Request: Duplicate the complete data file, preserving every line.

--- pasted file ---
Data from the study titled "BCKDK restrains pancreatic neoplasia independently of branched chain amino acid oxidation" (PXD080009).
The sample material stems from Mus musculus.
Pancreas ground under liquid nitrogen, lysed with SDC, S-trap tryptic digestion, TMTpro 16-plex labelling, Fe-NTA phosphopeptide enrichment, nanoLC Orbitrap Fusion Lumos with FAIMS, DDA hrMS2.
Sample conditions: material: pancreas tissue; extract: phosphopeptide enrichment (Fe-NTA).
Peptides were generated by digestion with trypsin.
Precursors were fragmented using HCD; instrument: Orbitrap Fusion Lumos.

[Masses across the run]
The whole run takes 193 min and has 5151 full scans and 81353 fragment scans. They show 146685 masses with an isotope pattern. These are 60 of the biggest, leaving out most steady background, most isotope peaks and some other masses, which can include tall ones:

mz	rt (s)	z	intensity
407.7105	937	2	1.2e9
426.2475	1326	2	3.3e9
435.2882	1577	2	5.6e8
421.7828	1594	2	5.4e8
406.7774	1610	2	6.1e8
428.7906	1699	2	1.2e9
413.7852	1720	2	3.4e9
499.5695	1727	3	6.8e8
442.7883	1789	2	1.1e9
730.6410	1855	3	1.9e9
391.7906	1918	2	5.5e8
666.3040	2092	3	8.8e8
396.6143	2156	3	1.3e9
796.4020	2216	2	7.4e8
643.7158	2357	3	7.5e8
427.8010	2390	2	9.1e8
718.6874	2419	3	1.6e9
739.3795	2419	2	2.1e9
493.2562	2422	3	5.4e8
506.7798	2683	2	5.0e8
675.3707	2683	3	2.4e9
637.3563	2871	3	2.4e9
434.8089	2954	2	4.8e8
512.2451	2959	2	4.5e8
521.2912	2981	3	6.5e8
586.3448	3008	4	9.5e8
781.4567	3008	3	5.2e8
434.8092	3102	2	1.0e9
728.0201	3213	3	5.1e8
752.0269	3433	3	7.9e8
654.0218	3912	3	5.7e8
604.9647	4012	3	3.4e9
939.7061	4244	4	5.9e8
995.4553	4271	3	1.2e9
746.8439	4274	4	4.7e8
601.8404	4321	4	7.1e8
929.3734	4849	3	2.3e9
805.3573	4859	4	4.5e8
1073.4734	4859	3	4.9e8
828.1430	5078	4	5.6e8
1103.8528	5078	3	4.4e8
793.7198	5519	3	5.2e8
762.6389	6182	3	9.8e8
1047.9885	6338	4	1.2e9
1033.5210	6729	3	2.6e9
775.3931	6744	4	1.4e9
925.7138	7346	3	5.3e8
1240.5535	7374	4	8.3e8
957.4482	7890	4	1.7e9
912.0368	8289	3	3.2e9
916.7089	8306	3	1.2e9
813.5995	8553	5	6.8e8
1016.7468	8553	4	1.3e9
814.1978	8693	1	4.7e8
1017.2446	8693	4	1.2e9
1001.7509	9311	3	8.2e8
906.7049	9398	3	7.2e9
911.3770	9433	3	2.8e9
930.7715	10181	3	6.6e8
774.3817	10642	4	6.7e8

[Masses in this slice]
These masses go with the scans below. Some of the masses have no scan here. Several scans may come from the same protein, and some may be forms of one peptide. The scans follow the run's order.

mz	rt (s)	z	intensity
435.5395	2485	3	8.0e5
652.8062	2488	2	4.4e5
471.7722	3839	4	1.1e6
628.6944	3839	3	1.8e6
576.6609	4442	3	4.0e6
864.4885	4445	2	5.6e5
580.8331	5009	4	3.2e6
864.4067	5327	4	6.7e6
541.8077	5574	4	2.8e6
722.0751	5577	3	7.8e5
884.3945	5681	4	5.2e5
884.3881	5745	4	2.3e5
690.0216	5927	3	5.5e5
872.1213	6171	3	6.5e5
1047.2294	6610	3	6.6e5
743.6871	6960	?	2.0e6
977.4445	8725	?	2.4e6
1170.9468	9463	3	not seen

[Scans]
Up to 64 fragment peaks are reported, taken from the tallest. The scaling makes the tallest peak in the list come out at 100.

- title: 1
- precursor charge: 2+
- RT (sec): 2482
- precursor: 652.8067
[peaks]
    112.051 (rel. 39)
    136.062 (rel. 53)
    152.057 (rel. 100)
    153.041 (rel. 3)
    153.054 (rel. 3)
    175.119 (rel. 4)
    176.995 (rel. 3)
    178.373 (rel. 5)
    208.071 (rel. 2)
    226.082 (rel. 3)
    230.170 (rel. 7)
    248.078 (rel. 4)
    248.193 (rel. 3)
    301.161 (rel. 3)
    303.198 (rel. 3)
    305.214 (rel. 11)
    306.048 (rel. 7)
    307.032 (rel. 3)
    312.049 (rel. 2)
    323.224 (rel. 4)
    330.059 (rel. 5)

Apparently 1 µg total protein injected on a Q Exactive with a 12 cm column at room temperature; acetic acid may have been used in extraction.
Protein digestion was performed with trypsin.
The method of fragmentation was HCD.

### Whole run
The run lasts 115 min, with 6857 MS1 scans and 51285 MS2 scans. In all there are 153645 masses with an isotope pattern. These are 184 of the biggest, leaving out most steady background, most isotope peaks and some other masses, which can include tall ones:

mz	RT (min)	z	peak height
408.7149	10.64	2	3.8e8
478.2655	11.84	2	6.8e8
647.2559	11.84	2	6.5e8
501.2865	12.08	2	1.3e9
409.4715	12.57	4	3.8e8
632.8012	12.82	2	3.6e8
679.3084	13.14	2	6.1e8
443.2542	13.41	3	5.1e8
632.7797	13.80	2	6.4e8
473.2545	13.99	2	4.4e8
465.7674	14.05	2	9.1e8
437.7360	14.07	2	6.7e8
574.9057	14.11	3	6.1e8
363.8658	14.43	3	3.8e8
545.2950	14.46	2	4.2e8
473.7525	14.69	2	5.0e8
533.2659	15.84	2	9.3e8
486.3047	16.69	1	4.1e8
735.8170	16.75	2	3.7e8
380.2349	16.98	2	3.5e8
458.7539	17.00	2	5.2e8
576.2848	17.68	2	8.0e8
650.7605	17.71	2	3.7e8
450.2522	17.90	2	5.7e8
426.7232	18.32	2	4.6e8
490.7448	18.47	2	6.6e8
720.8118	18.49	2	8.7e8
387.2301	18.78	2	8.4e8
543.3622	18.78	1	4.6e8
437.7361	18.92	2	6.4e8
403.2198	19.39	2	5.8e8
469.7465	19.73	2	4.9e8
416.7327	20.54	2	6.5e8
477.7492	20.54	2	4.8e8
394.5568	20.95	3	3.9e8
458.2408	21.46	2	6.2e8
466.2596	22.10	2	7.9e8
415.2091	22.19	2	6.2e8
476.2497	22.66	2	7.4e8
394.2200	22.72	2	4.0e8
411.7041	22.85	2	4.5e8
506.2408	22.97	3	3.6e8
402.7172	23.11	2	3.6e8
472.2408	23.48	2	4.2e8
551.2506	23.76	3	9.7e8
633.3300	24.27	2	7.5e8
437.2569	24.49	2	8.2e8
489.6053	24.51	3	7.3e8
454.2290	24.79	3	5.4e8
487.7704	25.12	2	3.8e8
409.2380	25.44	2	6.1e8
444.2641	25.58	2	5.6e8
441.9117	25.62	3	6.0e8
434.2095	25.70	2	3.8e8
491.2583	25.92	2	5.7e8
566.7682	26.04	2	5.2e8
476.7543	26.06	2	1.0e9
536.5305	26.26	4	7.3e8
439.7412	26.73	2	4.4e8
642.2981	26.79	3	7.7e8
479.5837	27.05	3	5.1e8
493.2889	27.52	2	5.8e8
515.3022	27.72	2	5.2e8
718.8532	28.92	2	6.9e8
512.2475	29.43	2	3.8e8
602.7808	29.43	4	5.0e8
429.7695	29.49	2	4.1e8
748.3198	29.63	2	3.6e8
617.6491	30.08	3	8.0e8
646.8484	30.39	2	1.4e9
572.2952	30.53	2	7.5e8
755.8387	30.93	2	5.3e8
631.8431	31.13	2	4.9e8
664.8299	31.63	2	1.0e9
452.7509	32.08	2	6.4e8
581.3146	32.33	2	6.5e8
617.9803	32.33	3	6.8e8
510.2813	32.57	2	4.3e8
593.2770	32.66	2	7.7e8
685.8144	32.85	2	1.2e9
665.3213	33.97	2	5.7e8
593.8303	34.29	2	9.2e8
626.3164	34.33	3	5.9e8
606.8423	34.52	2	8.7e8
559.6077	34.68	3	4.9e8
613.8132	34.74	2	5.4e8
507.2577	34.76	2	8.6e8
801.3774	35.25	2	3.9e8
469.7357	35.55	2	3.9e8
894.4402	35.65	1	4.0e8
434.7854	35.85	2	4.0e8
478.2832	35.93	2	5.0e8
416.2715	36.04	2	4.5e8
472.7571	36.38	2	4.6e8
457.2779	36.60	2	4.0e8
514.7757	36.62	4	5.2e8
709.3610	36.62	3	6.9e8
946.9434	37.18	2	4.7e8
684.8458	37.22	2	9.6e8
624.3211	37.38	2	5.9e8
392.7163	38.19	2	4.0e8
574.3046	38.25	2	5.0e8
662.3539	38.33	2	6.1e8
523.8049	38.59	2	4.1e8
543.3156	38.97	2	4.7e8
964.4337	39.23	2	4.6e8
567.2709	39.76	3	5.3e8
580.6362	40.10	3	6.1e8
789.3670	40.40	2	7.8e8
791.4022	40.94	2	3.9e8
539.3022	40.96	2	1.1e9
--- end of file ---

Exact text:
Data from the study titled "BCKDK restrains pancreatic neoplasia independently of branched chain amino acid oxidation" (PXD080009).
The sample material stems from Mus musculus.
Pancreas ground under liquid nitrogen, lysed with SDC, S-trap tryptic digestion, TMTpro 16-plex labelling, Fe-NTA phosphopeptide enrichment, nanoLC Orbitrap Fusion Lumos with FAIMS, DDA hrMS2.
Sample conditions: material: pancreas tissue; extract: phosphopeptide enrichment (Fe-NTA).
Peptides were generated by digestion with trypsin.
Precursors were fragmented using HCD; instrument: Orbitrap Fusion Lumos.

[Masses across the run]
The whole run takes 193 min and has 5151 full scans and 81353 fragment scans. They show 146685 masses with an isotope pattern. These are 60 of the biggest, leaving out most steady background, most isotope peaks and some other masses, which can include tall ones:

mz	rt (s)	z	intensity
407.7105	937	2	1.2e9
426.2475	1326	2	3.3e9
435.2882	1577	2	5.6e8
421.7828	1594	2	5.4e8
406.7774	1610	2	6.1e8
428.7906	1699	2	1.2e9
413.7852	1720	2	3.4e9
499.5695	1727	3	6.8e8
442.7883	1789	2	1.1e9
730.6410	1855	3	1.9e9
391.7906	1918	2	5.5e8
666.3040	2092	3	8.8e8
396.6143	2156	3	1.3e9
796.4020	2216	2	7.4e8
643.7158	2357	3	7.5e8
427.8010	2390	2	9.1e8
718.6874	2419	3	1.6e9
739.3795	2419	2	2.1e9
493.2562	2422	3	5.4e8
506.7798	2683	2	5.0e8
675.3707	2683	3	2.4e9
637.3563	2871	3	2.4e9
434.8089	2954	2	4.8e8
512.2451	2959	2	4.5e8
521.2912	2981	3	6.5e8
586.3448	3008	4	9.5e8
781.4567	3008	3	5.2e8
434.8092	3102	2	1.0e9
728.0201	3213	3	5.1e8
752.0269	3433	3	7.9e8
654.0218	3912	3	5.7e8
604.9647	4012	3	3.4e9
939.7061	4244	4	5.9e8
995.4553	4271	3	1.2e9
746.8439	4274	4	4.7e8
601.8404	4321	4	7.1e8
929.3734	4849	3	2.3e9
805.3573	4859	4	4.5e8
1073.4734	4859	3	4.9e8
828.1430	5078	4	5.6e8
1103.8528	5078	3	4.4e8
793.7198	5519	3	5.2e8
762.6389	6182	3	9.8e8
1047.9885	6338	4	1.2e9
1033.5210	6729	3	2.6e9
775.3931	6744	4	1.4e9
925.7138	7346	3	5.3e8
1240.5535	7374	4	8.3e8
957.4482	7890	4	1.7e9
912.0368	8289	3	3.2e9
916.7089	8306	3	1.2e9
813.5995	8553	5	6.8e8
1016.7468	8553	4	1.3e9
814.1978	8693	1	4.7e8
1017.2446	8693	4	1.2e9
1001.7509	9311	3	8.2e8
906.7049	9398	3	7.2e9
911.3770	9433	3	2.8e9
930.7715	10181	3	6.6e8
774.3817	10642	4	6.7e8

[Masses in this slice]
These masses go with the scans below. Some of the masses have no scan here. Several scans may come from the same protein, and some may be forms of one peptide. The scans follow the run's order.

mz	rt (s)	z	intensity
435.5395	2485	3	8.0e5
652.8062	2488	2	4.4e5
471.7722	3839	4	1.1e6
628.6944	3839	3	1.8e6
576.6609	4442	3	4.0e6
864.4885	4445	2	5.6e5
580.8331	5009	4	3.2e6
864.4067	5327	4	6.7e6
541.8077	5574	4	2.8e6
722.0751	5577	3	7.8e5
884.3945	5681	4	5.2e5
884.3881	5745	4	2.3e5
690.0216	5927	3	5.5e5
872.1213	6171	3	6.5e5
1047.2294	6610	3	6.6e5
743.6871	6960	?	2.0e6
977.4445	8725	?	2.4e6
1170.9468	9463	3	not seen

[Scans]
Up to 64 fragment peaks are reported, taken from the tallest. The scaling makes the tallest peak in the list come out at 100.

- title: 1
- precursor charge: 2+
- RT (sec): 2482
- precursor: 652.8067
[peaks]
    112.051 (rel. 39)
    136.062 (rel. 53)
    152.057 (rel. 100)
    153.041 (rel. 3)
    153.054 (rel. 3)
    175.119 (rel. 4)
    176.995 (rel. 3)
    178.373 (rel. 5)
    208.071 (rel. 2)
    226.082 (rel. 3)
    230.170 (rel. 7)
    248.078 (rel. 4)
    248.193 (rel. 3)
    301.161 (rel. 3)
    303.198 (rel. 3)
    305.214 (rel. 11)
    306.048 (rel. 7)
    307.032 (rel. 3)
    312.049 (rel. 2)
    323.224 (rel. 4)
    330.059 (rel. 5)

Apparently 1 µg total protein injected on a Q Exactive with a 12 cm column at room temperature; acetic acid may have been used in extraction.
Protein digestion was performed with trypsin.
The method of fragmentation was HCD.

### Whole run
The run lasts 115 min, with 6857 MS1 scans and 51285 MS2 scans. In all there are 153645 masses with an isotope pattern. These are 184 of the biggest, leaving out most steady background, most isotope peaks and some other masses, which can include tall ones:

mz	RT (min)	z	peak height
408.7149	10.64	2	3.8e8
478.2655	11.84	2	6.8e8
647.2559	11.84	2	6.5e8
501.2865	12.08	2	1.3e9
409.4715	12.57	4	3.8e8
632.8012	12.82	2	3.6e8
679.3084	13.14	2	6.1e8
443.2542	13.41	3	5.1e8
632.7797	13.80	2	6.4e8
473.2545	13.99	2	4.4e8
465.7674	14.05	2	9.1e8
437.7360	14.07	2	6.7e8
574.9057	14.11	3	6.1e8
363.8658	14.43	3	3.8e8
545.2950	14.46	2	4.2e8
473.7525	14.69	2	5.0e8
533.2659	15.84	2	9.3e8
486.3047	16.69	1	4.1e8
735.8170	16.75	2	3.7e8
380.2349	16.98	2	3.5e8
458.7539	17.00	2	5.2e8
576.2848	17.68	2	8.0e8
650.7605	17.71	2	3.7e8
450.2522	17.90	2	5.7e8
426.7232	18.32	2	4.6e8
490.7448	18.47	2	6.6e8
720.8118	18.49	2	8.7e8
387.2301	18.78	2	8.4e8
543.3622	18.78	1	4.6e8
437.7361	18.92	2	6.4e8
403.2198	19.39	2	5.8e8
469.7465	19.73	2	4.9e8
416.7327	20.54	2	6.5e8
477.7492	20.54	2	4.8e8
394.5568	20.95	3	3.9e8
458.2408	21.46	2	6.2e8
466.2596	22.10	2	7.9e8
415.2091	22.19	2	6.2e8
476.2497	22.66	2	7.4e8
394.2200	22.72	2	4.0e8
411.7041	22.85	2	4.5e8
506.2408	22.97	3	3.6e8
402.7172	23.11	2	3.6e8
472.2408	23.48	2	4.2e8
551.2506	23.76	3	9.7e8
633.3300	24.27	2	7.5e8
437.2569	24.49	2	8.2e8
489.6053	24.51	3	7.3e8
454.2290	24.79	3	5.4e8
487.7704	25.12	2	3.8e8
409.2380	25.44	2	6.1e8
444.2641	25.58	2	5.6e8
441.9117	25.62	3	6.0e8
434.2095	25.70	2	3.8e8
491.2583	25.92	2	5.7e8
566.7682	26.04	2	5.2e8
476.7543	26.06	2	1.0e9
536.5305	26.26	4	7.3e8
439.7412	26.73	2	4.4e8
642.2981	26.79	3	7.7e8
479.5837	27.05	3	5.1e8
493.2889	27.52	2	5.8e8
515.3022	27.72	2	5.2e8
718.8532	28.92	2	6.9e8
512.2475	29.43	2	3.8e8
602.7808	29.43	4	5.0e8
429.7695	29.49	2	4.1e8
748.3198	29.63	2	3.6e8
617.6491	30.08	3	8.0e8
646.8484	30.39	2	1.4e9
572.2952	30.53	2	7.5e8
755.8387	30.93	2	5.3e8
631.8431	31.13	2	4.9e8
664.8299	31.63	2	1.0e9
452.7509	32.08	2	6.4e8
581.3146	32.33	2	6.5e8
617.9803	32.33	3	6.8e8
510.2813	32.57	2	4.3e8
593.2770	32.66	2	7.7e8
685.8144	32.85	2	1.2e9
665.3213	33.97	2	5.7e8
593.8303	34.29	2	9.2e8
626.3164	34.33	3	5.9e8
606.8423	34.52	2	8.7e8
559.6077	34.68	3	4.9e8
613.8132	34.74	2	5.4e8
507.2577	34.76	2	8.6e8
801.3774	35.25	2	3.9e8
469.7357	35.55	2	3.9e8
894.4402	35.65	1	4.0e8
434.7854	35.85	2	4.0e8
478.2832	35.93	2	5.0e8
416.2715	36.04	2	4.5e8
472.7571	36.38	2	4.6e8
457.2779	36.60	2	4.0e8
514.7757	36.62	4	5.2e8
709.3610	36.62	3	6.9e8
946.9434	37.18	2	4.7e8
684.8458	37.22	2	9.6e8
624.3211	37.38	2	5.9e8
392.7163	38.19	2	4.0e8
574.3046	38.25	2	5.0e8
662.3539	38.33	2	6.1e8
523.8049	38.59	2	4.1e8
543.3156	38.97	2	4.7e8
964.4337	39.23	2	4.6e8
567.2709	39.76	3	5.3e8
580.6362	40.10	3	6.1e8
789.3670	40.40	2	7.8e8
791.4022	40.94	2	3.9e8
539.3022	40.96	2	1.1e9